Hey there, time traveller!
This article was published 7/5/2014 (1171 days ago), so information in it may no longer be current.
This year's spring homebuying season began with more of a pop than a bang.
Although sales of existing homes last month through the local Multiple Listing Service (MLS) were on par with the 10-year average for April, they were still down two per cent from April of last year -- 1,227 properties versus 1,245 -- and down 8.8 per cent from April 2012's total of 1,346, Winnipeg Realtors Association (WRA) data show.
Lack of supply wasn't the problem. There were 3,740 active listings to choose from at the end of April, which was an 11 per cent improvement from the same time in 2013.
WRA officials said Wednesday it likely had more to do with ongoing affordability issues for some first-time buyers.
After more than a decade of steady price increases, some first-timers are finding single-detached homes are beyond their reach. Last month, for example, the average selling price for a single-family home in Winnipeg was $297,050. That's up from $289,304 in April 2013.
Compounding the problem are tougher federal mortgage-insurance rules and higher closing costs due to such things as the provincial land transfer tax (LTT), which is based on a percentage of the selling price of a property, said Peter Squire, the association's residential market analyst.
The higher selling prices climb, the more LTT homebuyers pay. On a $300,000 transaction, for example, the LTT is $3,650, Squire noted.
"So we're not getting some of these first-time buyers that the market needs to help trigger a good spring."
He also noted having fewer first-time buyers has a domino effect, because move-up buyers often need a first-time buyer to purchase their home before they can move up to a bigger or more expensive property.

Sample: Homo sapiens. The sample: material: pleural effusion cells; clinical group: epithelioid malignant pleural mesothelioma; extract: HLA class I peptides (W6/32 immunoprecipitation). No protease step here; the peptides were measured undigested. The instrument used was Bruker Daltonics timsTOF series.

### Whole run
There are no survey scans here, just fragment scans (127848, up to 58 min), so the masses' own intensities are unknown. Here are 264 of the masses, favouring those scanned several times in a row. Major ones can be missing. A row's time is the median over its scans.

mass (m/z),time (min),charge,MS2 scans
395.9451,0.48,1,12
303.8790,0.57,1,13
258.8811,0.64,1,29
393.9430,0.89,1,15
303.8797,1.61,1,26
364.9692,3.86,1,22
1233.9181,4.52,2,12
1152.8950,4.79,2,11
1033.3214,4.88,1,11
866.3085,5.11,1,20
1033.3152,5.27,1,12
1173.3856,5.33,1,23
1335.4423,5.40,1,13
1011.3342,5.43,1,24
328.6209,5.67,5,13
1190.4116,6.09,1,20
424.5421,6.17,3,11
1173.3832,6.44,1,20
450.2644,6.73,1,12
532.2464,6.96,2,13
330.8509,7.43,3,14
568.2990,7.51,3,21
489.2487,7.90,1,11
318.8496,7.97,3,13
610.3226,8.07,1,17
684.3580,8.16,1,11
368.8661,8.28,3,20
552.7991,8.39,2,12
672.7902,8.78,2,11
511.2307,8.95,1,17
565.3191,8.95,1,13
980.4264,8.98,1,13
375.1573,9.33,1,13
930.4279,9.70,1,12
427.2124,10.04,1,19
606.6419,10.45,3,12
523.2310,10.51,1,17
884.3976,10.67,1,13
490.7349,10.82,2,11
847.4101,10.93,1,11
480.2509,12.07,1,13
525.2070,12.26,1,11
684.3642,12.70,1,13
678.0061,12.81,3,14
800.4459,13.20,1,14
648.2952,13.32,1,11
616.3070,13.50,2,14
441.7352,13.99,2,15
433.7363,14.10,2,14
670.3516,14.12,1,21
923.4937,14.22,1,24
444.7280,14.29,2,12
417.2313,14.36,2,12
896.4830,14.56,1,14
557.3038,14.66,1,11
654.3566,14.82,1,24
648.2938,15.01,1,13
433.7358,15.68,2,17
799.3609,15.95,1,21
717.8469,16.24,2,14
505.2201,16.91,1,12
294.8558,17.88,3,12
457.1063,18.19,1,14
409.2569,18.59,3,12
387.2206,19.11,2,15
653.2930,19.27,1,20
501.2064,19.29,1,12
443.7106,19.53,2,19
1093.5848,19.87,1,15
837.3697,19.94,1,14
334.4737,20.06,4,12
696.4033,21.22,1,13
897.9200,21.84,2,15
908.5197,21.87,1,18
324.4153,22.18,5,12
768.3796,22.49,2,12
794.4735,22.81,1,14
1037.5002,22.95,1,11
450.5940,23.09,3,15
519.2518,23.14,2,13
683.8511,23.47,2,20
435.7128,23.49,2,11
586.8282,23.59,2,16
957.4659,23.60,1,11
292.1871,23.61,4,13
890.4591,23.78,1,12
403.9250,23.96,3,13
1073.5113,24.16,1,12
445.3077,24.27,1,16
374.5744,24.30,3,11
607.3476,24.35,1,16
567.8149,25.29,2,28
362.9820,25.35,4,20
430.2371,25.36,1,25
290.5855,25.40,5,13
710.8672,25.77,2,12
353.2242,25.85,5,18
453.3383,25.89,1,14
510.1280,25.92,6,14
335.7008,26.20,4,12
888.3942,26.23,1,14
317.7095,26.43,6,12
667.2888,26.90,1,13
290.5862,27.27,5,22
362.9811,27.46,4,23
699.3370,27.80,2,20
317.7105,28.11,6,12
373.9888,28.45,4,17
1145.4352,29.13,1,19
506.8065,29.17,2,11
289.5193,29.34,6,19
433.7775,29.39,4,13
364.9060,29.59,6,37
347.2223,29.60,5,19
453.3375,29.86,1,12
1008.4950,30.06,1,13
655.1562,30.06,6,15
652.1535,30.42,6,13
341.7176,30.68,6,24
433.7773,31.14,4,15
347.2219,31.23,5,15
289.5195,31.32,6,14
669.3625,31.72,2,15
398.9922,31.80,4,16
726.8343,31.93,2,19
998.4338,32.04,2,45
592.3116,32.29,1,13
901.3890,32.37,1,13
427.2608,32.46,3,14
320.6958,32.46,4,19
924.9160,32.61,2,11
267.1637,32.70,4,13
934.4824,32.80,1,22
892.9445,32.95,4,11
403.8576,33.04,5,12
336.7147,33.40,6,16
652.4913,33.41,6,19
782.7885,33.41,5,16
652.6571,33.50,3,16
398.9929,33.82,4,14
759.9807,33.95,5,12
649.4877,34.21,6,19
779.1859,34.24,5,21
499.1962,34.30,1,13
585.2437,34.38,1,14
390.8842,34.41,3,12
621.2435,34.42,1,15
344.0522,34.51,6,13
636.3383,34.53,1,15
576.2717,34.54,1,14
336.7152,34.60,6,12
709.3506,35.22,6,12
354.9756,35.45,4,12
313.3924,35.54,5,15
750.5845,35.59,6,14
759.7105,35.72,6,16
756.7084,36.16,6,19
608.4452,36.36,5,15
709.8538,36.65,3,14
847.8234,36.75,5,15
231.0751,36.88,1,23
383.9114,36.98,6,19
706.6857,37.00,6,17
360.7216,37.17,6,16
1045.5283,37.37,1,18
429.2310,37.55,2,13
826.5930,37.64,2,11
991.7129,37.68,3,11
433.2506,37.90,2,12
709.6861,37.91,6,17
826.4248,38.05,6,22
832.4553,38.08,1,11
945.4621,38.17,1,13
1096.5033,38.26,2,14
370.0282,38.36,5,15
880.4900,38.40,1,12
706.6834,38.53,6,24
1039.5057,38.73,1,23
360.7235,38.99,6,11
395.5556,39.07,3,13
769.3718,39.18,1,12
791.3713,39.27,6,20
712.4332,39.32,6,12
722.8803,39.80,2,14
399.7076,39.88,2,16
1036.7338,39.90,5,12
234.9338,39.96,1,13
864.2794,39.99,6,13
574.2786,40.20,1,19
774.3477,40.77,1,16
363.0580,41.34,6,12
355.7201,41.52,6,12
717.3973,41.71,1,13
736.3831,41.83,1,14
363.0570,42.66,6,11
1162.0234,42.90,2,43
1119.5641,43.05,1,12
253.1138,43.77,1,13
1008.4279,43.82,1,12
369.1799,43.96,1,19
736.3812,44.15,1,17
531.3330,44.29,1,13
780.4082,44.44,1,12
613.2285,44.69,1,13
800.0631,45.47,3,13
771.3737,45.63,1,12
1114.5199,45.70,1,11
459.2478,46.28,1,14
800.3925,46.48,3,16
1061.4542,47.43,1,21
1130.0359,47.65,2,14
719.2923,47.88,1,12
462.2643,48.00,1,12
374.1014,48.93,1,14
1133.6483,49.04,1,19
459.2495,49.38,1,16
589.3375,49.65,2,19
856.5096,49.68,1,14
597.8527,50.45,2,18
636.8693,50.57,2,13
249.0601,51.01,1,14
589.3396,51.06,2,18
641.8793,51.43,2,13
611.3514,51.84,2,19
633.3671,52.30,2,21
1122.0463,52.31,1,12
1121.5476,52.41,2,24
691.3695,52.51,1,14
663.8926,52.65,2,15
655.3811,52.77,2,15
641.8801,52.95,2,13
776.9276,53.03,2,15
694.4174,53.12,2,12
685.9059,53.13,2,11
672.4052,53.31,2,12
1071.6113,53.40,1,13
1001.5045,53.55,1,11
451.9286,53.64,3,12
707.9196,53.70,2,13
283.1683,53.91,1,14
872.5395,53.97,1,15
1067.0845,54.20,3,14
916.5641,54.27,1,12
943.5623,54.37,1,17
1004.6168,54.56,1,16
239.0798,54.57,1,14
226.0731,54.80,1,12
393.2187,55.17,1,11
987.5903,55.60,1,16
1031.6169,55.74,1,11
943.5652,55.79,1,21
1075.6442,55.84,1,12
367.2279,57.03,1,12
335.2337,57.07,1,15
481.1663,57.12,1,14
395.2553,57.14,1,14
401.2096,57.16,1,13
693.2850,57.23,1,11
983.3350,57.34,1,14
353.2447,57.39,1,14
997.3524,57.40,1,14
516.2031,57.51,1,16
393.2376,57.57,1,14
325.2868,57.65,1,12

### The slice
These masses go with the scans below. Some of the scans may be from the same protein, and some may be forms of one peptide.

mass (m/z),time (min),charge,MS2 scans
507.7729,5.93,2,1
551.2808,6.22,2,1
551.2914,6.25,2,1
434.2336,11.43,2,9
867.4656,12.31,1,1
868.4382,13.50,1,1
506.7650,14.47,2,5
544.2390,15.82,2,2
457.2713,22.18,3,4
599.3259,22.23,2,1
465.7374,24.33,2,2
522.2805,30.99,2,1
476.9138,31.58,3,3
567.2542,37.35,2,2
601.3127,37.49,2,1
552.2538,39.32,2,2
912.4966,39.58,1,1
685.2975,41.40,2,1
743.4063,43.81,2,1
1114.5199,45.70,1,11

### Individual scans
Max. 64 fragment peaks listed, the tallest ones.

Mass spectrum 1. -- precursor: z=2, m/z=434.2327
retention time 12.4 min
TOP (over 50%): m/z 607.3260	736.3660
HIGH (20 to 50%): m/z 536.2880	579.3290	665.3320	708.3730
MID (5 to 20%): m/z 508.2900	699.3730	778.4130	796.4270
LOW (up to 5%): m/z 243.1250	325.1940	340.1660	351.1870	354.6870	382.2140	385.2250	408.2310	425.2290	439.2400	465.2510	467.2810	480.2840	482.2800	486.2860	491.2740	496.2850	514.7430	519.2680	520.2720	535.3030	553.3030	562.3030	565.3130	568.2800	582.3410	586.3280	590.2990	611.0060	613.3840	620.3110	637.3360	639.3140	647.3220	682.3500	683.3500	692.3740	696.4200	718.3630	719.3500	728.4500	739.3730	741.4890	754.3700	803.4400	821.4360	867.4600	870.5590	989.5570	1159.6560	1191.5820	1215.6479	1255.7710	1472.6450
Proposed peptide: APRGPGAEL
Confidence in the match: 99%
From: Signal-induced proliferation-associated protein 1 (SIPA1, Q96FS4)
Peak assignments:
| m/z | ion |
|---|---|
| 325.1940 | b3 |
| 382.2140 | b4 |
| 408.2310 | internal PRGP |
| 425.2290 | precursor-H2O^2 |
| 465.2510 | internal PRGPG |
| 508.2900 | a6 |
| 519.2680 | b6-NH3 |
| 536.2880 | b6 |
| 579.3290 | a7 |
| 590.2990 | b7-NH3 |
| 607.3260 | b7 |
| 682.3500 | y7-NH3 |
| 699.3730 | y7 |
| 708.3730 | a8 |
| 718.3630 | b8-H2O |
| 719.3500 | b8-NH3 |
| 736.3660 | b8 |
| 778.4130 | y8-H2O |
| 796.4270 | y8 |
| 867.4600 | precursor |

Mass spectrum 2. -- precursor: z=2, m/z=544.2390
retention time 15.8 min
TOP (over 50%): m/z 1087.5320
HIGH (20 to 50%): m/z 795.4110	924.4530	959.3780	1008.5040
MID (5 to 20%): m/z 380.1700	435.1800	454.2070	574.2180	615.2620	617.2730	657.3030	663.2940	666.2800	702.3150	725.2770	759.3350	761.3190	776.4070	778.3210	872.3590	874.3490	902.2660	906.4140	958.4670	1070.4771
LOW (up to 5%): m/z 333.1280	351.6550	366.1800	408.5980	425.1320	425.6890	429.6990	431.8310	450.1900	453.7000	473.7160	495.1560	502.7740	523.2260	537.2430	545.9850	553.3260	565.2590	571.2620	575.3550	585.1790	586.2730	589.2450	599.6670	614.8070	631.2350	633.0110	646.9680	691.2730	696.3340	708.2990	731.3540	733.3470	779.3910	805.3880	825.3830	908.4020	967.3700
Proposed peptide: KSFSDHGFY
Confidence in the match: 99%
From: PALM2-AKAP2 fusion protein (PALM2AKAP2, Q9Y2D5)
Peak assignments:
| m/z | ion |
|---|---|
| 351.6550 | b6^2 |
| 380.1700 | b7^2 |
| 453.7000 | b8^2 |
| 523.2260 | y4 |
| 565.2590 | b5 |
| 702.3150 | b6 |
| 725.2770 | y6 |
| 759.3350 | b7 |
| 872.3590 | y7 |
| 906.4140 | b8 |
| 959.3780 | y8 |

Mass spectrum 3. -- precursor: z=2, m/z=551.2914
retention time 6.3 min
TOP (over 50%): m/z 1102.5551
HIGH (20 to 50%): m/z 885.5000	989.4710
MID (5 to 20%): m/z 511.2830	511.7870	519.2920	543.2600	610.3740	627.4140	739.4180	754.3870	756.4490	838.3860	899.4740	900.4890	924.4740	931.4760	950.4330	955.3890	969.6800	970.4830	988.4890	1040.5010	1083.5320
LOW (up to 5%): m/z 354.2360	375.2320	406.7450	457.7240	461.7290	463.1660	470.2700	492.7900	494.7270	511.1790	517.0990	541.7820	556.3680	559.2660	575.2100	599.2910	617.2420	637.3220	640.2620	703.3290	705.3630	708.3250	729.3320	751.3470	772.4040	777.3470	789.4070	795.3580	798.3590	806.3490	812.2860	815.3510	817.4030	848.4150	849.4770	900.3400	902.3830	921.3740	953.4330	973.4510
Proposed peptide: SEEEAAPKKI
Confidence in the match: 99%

"So the first-time buyer is critical to any housing market."
Squire and WRA president David Powell said one obvious way to ease the burden on first-time buyers would be to exempt them from having to pay the LTT -- something some other provinces have already done and something the WRA and the Manitoba Real Estate Association have been urging for a number of years.
Powell said even reducing the tax they pay by half would be better than nothing.
Squire noted one of the national real estate firms -- Re/Max -- raised the LTT issue and the negative impact it's having on first-time buyers in its most recent report on the Winnipeg housing market.
With detached homes beyond the reach of some first-time buyers, Powell said a growing number of them are opting for more affordable options, such as a condominium or townhouse.
WRA data show condo sales in April were up 4.8 per cent from a year earlier -- 197 units versus 188 -- while sales of single-family homes were down two per cent from 871.
For the first four months of 2014, condo sales were up by 14.8 per cent, while sales of single-family homes were essentially unchanged at 2,382 versus 2,377.
Powell said while affordability continues to be an issue for some first-time buyers, it's encouraging that listings are up and the market is more balanced.
"May will now be a true test of how our MLS market behaves this year, as this is the month where sales usually reach the highest monthly total of the year and push dollar volume up another notch," he said. "We are in great shape with supply, so demand will be the determining factor."